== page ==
More than three tonnes of cocaine has been recovered from a tug vessel intercepted following a joint operation in the North Sea.
The cocaine, if cut and sold in the UK, could have had a likely potential street value of more than £500 million, depending on its purity.
Acting on intelligence supplied by the NCA, a vessel was boarded by a team from the Royal Navy frigate HMS Somerset and Border Force cutter Valiant about 100 miles east of the Aberdeenshire coast of Scotland.
John McGowan, senior investigating officer for the NCA, said: "The result is this massive discovery – believed to be the biggest single class A drug seizure on record in the UK, and likely to be worth several hundred million pounds.
The nine-man crew of the Hamal, all Turkish nationals aged between 26 and 63, have been charged with drug trafficking offences.
They have been remanded in custody until Tuesday 5 May.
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Spanish police have arrested a Panamanian woman who landed in Barcelona from Colombia with cocaine stuffed inside her breast implants.
The woman was taken to the police at the airport after her vague answers to questions about the reasons for her trip from Bogota raised suspicion at the border control, the Interior Ministry said in a statement.
When border police discovered fresh scars and blood-stained gauze on the woman's chest, she was taken to a nearby hospital to check her claim that she had recently undergone breast implant surgery.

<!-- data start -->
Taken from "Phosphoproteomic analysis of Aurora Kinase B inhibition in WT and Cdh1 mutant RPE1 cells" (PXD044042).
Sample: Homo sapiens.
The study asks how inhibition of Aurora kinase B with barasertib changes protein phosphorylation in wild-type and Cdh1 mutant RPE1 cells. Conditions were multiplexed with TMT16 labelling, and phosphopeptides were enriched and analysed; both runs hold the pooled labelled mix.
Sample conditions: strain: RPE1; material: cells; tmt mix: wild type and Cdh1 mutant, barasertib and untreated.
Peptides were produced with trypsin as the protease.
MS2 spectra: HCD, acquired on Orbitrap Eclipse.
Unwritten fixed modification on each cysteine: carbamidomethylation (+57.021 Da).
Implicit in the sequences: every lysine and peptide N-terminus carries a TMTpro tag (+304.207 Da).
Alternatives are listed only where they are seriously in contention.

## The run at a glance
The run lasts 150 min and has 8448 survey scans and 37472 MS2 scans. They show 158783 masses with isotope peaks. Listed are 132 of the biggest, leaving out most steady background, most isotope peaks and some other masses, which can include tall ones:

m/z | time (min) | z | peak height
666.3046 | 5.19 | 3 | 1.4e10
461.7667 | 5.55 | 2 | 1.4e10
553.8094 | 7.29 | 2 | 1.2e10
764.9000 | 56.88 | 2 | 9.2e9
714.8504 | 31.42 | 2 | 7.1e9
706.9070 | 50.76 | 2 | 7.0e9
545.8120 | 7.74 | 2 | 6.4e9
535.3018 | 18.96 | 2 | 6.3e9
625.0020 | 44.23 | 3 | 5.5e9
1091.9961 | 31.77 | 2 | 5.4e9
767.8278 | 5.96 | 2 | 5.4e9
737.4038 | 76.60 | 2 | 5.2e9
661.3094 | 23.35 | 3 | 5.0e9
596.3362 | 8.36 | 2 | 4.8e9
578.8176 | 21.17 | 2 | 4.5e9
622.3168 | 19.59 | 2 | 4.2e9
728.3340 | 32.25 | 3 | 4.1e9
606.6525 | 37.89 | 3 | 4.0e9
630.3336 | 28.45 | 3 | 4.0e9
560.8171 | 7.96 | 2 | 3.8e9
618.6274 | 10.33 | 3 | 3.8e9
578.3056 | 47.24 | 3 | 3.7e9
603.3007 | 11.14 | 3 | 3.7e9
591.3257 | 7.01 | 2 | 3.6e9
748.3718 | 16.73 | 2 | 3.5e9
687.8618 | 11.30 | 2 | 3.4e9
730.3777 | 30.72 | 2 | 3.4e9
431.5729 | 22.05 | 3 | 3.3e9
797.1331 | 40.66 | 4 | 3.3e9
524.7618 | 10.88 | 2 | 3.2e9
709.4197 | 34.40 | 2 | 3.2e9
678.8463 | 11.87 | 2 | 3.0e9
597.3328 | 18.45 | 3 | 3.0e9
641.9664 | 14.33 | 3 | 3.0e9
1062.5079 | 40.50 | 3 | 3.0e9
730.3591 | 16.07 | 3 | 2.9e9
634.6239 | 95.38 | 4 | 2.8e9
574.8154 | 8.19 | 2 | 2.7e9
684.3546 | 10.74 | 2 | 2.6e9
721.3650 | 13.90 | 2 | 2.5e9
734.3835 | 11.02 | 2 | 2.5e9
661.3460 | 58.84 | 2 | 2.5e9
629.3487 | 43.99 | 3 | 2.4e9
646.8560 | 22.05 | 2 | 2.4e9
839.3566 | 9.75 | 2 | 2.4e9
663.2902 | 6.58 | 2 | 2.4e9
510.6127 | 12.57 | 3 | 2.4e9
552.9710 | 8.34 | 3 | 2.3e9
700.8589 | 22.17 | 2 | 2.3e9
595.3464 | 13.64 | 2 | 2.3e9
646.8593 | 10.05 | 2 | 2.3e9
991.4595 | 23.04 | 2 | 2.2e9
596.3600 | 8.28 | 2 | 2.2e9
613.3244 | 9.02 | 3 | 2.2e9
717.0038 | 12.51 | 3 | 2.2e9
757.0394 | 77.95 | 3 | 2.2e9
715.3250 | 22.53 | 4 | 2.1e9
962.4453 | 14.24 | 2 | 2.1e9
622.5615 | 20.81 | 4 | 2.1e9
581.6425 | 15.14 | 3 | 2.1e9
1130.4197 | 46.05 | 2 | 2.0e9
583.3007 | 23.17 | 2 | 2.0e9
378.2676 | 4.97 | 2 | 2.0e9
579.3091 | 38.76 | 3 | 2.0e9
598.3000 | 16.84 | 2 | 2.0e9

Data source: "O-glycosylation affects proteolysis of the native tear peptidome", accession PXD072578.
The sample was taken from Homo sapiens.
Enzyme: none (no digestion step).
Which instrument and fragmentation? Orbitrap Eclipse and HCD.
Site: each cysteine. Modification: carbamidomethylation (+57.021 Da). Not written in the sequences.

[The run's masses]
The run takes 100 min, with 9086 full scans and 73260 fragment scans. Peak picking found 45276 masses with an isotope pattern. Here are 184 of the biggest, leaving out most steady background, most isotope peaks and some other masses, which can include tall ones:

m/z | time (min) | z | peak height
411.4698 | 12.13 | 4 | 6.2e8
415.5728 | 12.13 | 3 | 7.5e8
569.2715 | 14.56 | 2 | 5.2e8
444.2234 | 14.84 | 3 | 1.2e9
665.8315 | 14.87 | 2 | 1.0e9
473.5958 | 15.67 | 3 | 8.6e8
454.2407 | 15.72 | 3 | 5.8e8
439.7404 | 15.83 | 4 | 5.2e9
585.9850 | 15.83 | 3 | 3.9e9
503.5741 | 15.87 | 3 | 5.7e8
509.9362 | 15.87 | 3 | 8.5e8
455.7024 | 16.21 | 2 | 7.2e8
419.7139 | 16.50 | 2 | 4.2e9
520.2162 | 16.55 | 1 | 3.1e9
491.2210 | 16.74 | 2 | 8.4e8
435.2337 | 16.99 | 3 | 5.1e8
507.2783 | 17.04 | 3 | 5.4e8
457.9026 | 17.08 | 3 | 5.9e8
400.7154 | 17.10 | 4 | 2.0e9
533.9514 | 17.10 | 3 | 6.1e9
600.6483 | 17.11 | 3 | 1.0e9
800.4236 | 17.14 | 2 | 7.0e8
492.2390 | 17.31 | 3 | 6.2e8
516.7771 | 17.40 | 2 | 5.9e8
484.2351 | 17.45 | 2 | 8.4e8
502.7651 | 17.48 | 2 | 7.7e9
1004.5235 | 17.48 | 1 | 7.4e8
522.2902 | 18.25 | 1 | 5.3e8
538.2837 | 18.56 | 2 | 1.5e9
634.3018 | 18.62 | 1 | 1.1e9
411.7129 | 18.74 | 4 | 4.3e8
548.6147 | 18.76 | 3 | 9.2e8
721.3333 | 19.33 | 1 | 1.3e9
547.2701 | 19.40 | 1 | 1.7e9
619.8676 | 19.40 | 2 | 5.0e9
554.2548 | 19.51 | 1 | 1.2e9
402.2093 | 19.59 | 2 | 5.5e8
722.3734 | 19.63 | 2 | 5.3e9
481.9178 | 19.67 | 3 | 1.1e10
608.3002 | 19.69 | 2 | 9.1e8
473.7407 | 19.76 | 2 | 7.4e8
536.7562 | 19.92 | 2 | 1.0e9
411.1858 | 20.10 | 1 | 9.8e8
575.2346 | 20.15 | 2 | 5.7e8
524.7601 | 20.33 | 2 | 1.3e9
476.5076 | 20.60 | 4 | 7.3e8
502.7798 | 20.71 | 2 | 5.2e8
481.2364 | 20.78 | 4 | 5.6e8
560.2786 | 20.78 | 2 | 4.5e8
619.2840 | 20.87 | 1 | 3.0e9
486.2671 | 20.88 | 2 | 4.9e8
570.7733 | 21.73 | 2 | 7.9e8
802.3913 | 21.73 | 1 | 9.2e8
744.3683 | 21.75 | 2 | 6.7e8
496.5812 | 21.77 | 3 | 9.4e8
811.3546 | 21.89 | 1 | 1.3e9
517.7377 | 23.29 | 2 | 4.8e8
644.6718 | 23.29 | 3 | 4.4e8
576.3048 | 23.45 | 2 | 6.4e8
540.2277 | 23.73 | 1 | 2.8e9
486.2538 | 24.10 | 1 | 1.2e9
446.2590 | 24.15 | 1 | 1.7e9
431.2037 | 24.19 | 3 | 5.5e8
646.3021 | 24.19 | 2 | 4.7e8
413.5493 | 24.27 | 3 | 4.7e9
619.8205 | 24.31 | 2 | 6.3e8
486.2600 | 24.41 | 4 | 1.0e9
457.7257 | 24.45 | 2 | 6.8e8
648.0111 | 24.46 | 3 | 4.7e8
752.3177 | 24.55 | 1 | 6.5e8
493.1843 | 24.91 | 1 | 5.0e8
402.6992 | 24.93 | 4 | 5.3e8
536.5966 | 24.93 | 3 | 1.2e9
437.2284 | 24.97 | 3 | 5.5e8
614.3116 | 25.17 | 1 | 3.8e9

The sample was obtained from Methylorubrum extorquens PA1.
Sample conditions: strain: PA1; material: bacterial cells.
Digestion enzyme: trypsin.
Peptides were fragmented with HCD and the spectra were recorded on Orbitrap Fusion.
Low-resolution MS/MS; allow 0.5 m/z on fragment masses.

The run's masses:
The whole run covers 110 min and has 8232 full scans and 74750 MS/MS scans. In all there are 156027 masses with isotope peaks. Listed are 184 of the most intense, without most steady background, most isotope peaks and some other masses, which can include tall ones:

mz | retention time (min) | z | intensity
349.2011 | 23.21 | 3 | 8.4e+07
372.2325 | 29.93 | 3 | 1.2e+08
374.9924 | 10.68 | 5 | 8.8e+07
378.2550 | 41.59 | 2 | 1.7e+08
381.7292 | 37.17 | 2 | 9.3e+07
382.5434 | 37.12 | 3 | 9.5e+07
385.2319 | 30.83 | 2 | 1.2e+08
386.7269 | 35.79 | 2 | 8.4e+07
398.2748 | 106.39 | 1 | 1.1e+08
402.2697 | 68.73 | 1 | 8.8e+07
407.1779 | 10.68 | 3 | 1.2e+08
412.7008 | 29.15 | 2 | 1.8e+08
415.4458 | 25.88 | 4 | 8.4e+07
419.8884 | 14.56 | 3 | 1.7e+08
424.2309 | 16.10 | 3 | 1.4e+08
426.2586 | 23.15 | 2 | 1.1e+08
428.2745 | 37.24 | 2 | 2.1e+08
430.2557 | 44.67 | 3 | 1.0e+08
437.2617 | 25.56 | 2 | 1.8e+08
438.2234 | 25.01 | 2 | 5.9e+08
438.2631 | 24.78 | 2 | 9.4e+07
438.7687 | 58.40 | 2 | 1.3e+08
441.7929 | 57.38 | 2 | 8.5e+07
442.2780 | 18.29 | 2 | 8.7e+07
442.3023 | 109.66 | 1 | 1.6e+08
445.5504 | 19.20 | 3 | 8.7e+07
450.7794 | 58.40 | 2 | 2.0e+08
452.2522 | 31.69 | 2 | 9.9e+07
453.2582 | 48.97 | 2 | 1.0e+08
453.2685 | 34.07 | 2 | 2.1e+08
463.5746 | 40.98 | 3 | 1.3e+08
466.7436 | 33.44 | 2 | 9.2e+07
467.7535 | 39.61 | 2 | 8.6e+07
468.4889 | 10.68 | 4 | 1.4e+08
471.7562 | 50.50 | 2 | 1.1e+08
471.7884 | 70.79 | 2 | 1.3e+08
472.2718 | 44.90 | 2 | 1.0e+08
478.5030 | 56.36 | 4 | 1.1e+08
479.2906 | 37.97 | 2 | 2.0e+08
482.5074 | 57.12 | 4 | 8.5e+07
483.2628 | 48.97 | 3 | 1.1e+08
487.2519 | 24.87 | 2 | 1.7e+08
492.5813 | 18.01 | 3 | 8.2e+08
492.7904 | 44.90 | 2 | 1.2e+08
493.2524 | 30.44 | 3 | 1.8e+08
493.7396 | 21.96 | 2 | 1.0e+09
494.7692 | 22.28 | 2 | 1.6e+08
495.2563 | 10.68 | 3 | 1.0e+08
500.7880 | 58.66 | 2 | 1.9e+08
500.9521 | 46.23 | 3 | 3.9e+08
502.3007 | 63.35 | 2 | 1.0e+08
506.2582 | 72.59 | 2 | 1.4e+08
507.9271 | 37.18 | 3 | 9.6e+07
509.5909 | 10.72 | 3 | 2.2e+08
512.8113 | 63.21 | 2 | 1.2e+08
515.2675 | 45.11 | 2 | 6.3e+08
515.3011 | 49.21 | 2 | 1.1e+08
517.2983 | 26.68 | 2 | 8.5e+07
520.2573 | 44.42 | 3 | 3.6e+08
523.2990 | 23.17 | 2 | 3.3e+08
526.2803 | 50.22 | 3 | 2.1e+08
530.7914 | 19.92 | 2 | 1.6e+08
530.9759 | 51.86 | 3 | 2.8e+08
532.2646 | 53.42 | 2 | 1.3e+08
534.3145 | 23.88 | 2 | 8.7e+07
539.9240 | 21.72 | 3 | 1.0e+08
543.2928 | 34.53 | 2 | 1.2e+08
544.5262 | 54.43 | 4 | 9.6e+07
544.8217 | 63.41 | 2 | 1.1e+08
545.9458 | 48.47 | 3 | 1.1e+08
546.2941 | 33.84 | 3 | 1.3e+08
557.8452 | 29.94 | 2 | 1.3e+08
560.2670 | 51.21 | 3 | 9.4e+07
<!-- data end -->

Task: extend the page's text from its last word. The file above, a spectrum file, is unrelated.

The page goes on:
The implants were found to carry 1.38 kg of cocaine.
Three people have been charged after more than £10 million-worth of cocaine was recovered by police in London, according to sources.
The drugs, totalling approximately 200kg (440lbs), were found in London after being smuggled into the UK from South America.
Gilmar Gil Solano, 24, from Deptford, Paula Sanchez, 32, of Muswell Hill and Martha Santiago, 35, of Woolwich, were charged yesterday with conspiracy to import Class A drugs.
They will appear at Thames Magistrates' Court on Monday charged with conspiracy to import Class A drugs.
A customs official in Bali has confirmed that a British woman allegedly caught with £1.6 million of cocaine is likely to face charges that would carry a death penalty.
Lindsay Sandiford was arrested after being stopped with drugs weighing almost five kgs after coming off a flight from Bangkok.
It has emerged that Lindsay Sandiford told police that she only agreed to make a trip to Bali with a suitcase of drugs because her children in England were being threatened.
The housewife decided to co-operate with the authorities in Indonesia in order to catch the other people in the gang.
A British woman has been displayed at a press conference in Bali after allegedly being caught with £1.6 million of cocaine.
Custom officials say they stopped Lindsay Sandiford carrying the 4.7kg haul in a suitcase as she arrived in Bali on a Thai Airways flight from Bangkok on May 19.
Indonesia has extremely strict drug laws and executes convicted smugglers. A third of the more than 140 people on death row are foreigners.